What are the best online or print sources for historical games? I am generally looking for pre-1930s games NOT by world champions, and, in particular, looking for games by some of the prominent women chess players of the time (Mary Rudge, Nellie Showalter, Harriet Worrell, etc.).

2 Answers 2


In addition to a handful of games at chessgames.com, you may find the following links useful:

About 35 games played in first international women's chess tournament held in 1897 can be found here. Games are in digitized form, in algebraic notation. The sources of each game (chess magazines of the time) are mentioned at the end of each game. You might be able to find these chess magazine pages at the Chess archeology website or by searching for the name of the chess magazines on archive.org. Using a similar approach, if you know the year in which the women players you are interested in played the tournaments, you can dig the games out from the archived magazines. These games will be in old notation, though.

A nice series of articles on women in chess published in a chess.com blog; contains a few annotated pgn games by women players (including the players you asked in the question).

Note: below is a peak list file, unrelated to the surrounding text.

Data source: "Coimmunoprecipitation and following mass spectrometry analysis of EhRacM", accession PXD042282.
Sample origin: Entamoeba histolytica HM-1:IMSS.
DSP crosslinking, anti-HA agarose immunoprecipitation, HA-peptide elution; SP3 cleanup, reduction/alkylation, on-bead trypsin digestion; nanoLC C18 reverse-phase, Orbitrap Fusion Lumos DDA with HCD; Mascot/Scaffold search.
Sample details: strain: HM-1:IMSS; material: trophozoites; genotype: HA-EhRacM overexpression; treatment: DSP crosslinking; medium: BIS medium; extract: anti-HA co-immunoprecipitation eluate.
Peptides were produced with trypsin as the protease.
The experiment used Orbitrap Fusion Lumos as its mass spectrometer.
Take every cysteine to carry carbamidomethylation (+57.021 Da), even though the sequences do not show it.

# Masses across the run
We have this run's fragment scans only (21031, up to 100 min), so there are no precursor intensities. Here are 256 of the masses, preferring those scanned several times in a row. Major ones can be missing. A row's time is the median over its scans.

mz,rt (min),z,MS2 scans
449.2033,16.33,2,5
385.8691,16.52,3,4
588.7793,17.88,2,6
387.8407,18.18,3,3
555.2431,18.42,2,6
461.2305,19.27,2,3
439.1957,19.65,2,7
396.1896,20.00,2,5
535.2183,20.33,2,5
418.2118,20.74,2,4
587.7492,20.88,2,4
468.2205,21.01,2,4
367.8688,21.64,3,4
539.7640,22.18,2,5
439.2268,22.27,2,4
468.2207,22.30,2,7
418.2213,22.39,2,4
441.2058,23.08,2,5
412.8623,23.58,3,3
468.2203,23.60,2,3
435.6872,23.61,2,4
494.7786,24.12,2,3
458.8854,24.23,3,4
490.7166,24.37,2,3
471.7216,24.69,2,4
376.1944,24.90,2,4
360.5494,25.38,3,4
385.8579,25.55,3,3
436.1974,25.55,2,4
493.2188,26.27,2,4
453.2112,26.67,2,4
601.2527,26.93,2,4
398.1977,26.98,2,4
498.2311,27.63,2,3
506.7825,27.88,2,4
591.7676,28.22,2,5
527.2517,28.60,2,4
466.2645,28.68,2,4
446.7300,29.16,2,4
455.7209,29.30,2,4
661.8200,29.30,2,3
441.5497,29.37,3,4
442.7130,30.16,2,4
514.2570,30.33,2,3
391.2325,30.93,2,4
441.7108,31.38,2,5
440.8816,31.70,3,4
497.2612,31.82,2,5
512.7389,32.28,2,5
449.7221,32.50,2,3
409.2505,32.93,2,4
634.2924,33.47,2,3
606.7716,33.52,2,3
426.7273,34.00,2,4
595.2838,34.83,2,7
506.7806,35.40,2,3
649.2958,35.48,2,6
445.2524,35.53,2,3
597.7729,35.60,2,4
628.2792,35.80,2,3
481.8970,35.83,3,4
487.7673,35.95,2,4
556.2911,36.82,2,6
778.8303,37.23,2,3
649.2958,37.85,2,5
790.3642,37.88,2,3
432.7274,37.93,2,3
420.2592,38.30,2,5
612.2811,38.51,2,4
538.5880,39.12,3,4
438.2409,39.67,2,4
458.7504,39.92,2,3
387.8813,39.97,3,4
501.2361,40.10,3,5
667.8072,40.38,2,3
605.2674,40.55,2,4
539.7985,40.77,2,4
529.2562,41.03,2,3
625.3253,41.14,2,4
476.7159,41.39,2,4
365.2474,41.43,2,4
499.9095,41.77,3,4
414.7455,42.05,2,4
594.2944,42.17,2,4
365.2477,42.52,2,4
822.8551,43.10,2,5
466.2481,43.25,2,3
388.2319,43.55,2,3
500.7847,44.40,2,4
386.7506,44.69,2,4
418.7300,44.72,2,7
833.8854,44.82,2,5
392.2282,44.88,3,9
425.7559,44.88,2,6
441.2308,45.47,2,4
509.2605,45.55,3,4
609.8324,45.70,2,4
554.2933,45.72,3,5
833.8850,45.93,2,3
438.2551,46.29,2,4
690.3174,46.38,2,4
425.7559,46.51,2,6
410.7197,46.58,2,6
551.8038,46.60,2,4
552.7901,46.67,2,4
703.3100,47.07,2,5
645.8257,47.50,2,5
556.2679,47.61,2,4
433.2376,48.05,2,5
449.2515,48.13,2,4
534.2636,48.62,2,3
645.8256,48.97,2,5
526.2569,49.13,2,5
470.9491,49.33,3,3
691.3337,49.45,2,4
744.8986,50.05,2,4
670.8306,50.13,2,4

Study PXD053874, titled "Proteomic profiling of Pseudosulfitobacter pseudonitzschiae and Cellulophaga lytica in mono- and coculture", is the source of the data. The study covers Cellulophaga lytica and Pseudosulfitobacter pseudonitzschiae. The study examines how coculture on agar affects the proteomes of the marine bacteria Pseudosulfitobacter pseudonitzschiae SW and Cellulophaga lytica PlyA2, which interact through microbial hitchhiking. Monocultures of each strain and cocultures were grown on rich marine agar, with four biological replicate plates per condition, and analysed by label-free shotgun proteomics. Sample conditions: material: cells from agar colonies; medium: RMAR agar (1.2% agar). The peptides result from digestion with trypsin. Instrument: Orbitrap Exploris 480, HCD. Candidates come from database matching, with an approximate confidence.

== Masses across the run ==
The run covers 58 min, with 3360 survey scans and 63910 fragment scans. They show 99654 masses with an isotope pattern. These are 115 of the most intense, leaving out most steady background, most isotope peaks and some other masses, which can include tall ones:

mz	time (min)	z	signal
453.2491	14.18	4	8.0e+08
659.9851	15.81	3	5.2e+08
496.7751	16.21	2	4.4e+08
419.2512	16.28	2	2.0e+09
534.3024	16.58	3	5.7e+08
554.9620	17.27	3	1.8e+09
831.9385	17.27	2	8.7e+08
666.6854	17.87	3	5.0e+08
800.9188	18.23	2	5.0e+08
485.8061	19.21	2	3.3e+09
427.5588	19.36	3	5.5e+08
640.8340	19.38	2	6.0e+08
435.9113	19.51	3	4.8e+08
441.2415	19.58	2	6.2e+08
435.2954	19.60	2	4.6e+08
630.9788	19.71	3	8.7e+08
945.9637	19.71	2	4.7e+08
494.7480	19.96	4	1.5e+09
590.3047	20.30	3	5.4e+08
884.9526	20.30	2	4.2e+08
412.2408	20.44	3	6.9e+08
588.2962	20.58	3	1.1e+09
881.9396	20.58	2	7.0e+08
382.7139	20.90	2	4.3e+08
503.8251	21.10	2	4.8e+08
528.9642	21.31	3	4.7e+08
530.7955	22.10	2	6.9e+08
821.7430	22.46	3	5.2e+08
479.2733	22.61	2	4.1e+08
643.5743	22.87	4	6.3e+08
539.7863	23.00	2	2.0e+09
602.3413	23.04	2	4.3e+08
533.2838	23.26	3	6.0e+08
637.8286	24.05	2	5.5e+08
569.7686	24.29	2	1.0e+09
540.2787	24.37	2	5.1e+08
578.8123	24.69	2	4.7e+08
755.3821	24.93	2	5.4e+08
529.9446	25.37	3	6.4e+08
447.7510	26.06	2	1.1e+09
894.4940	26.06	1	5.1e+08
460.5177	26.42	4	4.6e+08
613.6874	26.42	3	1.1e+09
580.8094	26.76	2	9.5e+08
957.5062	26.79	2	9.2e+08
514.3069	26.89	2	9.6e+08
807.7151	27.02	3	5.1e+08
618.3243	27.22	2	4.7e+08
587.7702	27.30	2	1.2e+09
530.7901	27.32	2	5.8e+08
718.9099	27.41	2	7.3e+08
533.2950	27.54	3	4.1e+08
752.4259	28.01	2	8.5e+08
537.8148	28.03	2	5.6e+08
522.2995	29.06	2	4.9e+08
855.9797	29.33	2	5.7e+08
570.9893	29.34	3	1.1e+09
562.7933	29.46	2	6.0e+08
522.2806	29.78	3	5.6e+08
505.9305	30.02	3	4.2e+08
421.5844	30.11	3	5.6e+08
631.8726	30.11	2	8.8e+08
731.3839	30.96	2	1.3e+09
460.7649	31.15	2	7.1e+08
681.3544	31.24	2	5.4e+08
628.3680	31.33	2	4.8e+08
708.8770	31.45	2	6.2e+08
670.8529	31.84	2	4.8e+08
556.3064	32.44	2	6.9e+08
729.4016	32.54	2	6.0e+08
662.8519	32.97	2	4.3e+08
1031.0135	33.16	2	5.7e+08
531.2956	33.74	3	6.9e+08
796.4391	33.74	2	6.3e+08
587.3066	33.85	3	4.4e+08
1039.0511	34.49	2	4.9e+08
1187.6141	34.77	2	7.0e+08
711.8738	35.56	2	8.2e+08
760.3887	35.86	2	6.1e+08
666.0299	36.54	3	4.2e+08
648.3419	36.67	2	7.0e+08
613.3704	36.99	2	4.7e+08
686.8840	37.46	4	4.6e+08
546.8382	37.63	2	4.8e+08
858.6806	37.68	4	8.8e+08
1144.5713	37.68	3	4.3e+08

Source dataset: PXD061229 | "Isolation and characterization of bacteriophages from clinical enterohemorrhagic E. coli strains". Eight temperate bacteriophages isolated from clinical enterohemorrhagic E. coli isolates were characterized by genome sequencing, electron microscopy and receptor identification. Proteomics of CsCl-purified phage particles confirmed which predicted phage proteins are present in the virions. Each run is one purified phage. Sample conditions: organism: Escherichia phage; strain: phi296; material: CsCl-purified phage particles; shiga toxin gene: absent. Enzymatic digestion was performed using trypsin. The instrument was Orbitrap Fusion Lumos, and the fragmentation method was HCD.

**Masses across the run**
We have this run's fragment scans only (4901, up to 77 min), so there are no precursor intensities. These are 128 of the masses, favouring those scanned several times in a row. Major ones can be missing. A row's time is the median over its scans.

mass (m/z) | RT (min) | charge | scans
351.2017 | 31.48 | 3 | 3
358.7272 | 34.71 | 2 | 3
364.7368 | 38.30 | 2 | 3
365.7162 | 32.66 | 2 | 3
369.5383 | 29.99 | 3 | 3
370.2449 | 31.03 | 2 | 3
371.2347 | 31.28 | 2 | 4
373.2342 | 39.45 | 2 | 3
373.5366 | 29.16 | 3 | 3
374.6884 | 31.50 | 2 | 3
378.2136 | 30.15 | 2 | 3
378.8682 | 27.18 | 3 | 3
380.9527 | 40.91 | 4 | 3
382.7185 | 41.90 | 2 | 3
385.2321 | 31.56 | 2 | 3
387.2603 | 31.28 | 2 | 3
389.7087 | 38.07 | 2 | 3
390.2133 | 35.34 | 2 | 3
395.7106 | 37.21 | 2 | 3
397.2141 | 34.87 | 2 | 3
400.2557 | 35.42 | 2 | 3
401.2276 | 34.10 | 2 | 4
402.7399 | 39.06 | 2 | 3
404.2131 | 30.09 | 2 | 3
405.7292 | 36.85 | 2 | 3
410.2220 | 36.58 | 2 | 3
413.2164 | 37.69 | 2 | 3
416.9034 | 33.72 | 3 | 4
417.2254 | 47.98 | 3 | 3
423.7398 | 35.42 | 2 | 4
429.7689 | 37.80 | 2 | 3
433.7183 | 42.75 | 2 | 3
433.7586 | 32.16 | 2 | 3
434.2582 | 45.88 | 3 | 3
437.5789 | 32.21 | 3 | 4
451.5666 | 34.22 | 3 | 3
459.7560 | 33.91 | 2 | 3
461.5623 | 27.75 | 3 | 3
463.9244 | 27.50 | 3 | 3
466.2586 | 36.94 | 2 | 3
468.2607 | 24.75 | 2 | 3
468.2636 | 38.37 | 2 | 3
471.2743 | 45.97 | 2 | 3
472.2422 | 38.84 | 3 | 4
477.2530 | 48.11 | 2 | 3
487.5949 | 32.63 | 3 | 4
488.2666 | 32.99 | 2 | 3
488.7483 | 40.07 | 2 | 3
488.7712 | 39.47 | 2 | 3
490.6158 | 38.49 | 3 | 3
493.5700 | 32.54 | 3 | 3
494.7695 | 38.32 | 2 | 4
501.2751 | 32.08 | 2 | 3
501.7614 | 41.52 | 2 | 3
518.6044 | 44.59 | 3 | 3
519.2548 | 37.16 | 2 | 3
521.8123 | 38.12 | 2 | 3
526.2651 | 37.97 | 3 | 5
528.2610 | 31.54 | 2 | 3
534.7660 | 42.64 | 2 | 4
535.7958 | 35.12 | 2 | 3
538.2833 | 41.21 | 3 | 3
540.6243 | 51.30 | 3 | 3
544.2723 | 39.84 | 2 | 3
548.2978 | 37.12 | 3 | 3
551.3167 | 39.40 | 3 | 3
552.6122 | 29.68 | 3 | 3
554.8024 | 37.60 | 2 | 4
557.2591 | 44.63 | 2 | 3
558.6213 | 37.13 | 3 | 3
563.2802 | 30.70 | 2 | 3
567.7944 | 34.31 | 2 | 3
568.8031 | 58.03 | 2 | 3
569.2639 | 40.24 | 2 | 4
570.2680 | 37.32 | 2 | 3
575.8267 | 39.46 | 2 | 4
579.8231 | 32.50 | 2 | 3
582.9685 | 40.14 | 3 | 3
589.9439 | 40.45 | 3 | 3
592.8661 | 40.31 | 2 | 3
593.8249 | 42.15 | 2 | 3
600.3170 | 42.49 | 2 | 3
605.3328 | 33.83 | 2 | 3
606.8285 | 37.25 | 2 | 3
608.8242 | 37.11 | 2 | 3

Also, in reply to a comment you mentioned above (where do chessgames.com get their games from?), you will find the following answer in the FAQ page of chessgames.com:

The database has been constructed over a period of many years from PGN files obtained from free, public domain sources. Primary among these sources are:
* University of Pittsburgh FTP - one of the oldest and most complete archives of chessgames online.
* La Regence - archive of recent chess games, organized by ECO code.
* Britbase - archive of British chess games from the 1920's to present.
* Rusbase - the Russian cousin to Britbase.
* The Week in Chess (TWIC) - Mark Crowther's world famous source for brand new chess games.
* Lars Balzer's Homepage - A very well maintained list of places on the internet where you can download chess games.

The website http://www.chessgames.com is usually good for historical games. In particular, it has many games from the players you mention.

  • Thanks. I did find some of them there, but was wondering if there is anything more comprehensive. Chessbase has some, but it seems limited too. Does chessgames say where they get their games?
    – rougon
    Mar 16, 2018 at 18:05

Your Answer

By clicking “Post Your Answer”, you agree to our terms of service and acknowledge you have read our privacy policy.

Not the answer you're looking for? Browse other questions tagged or ask your own question.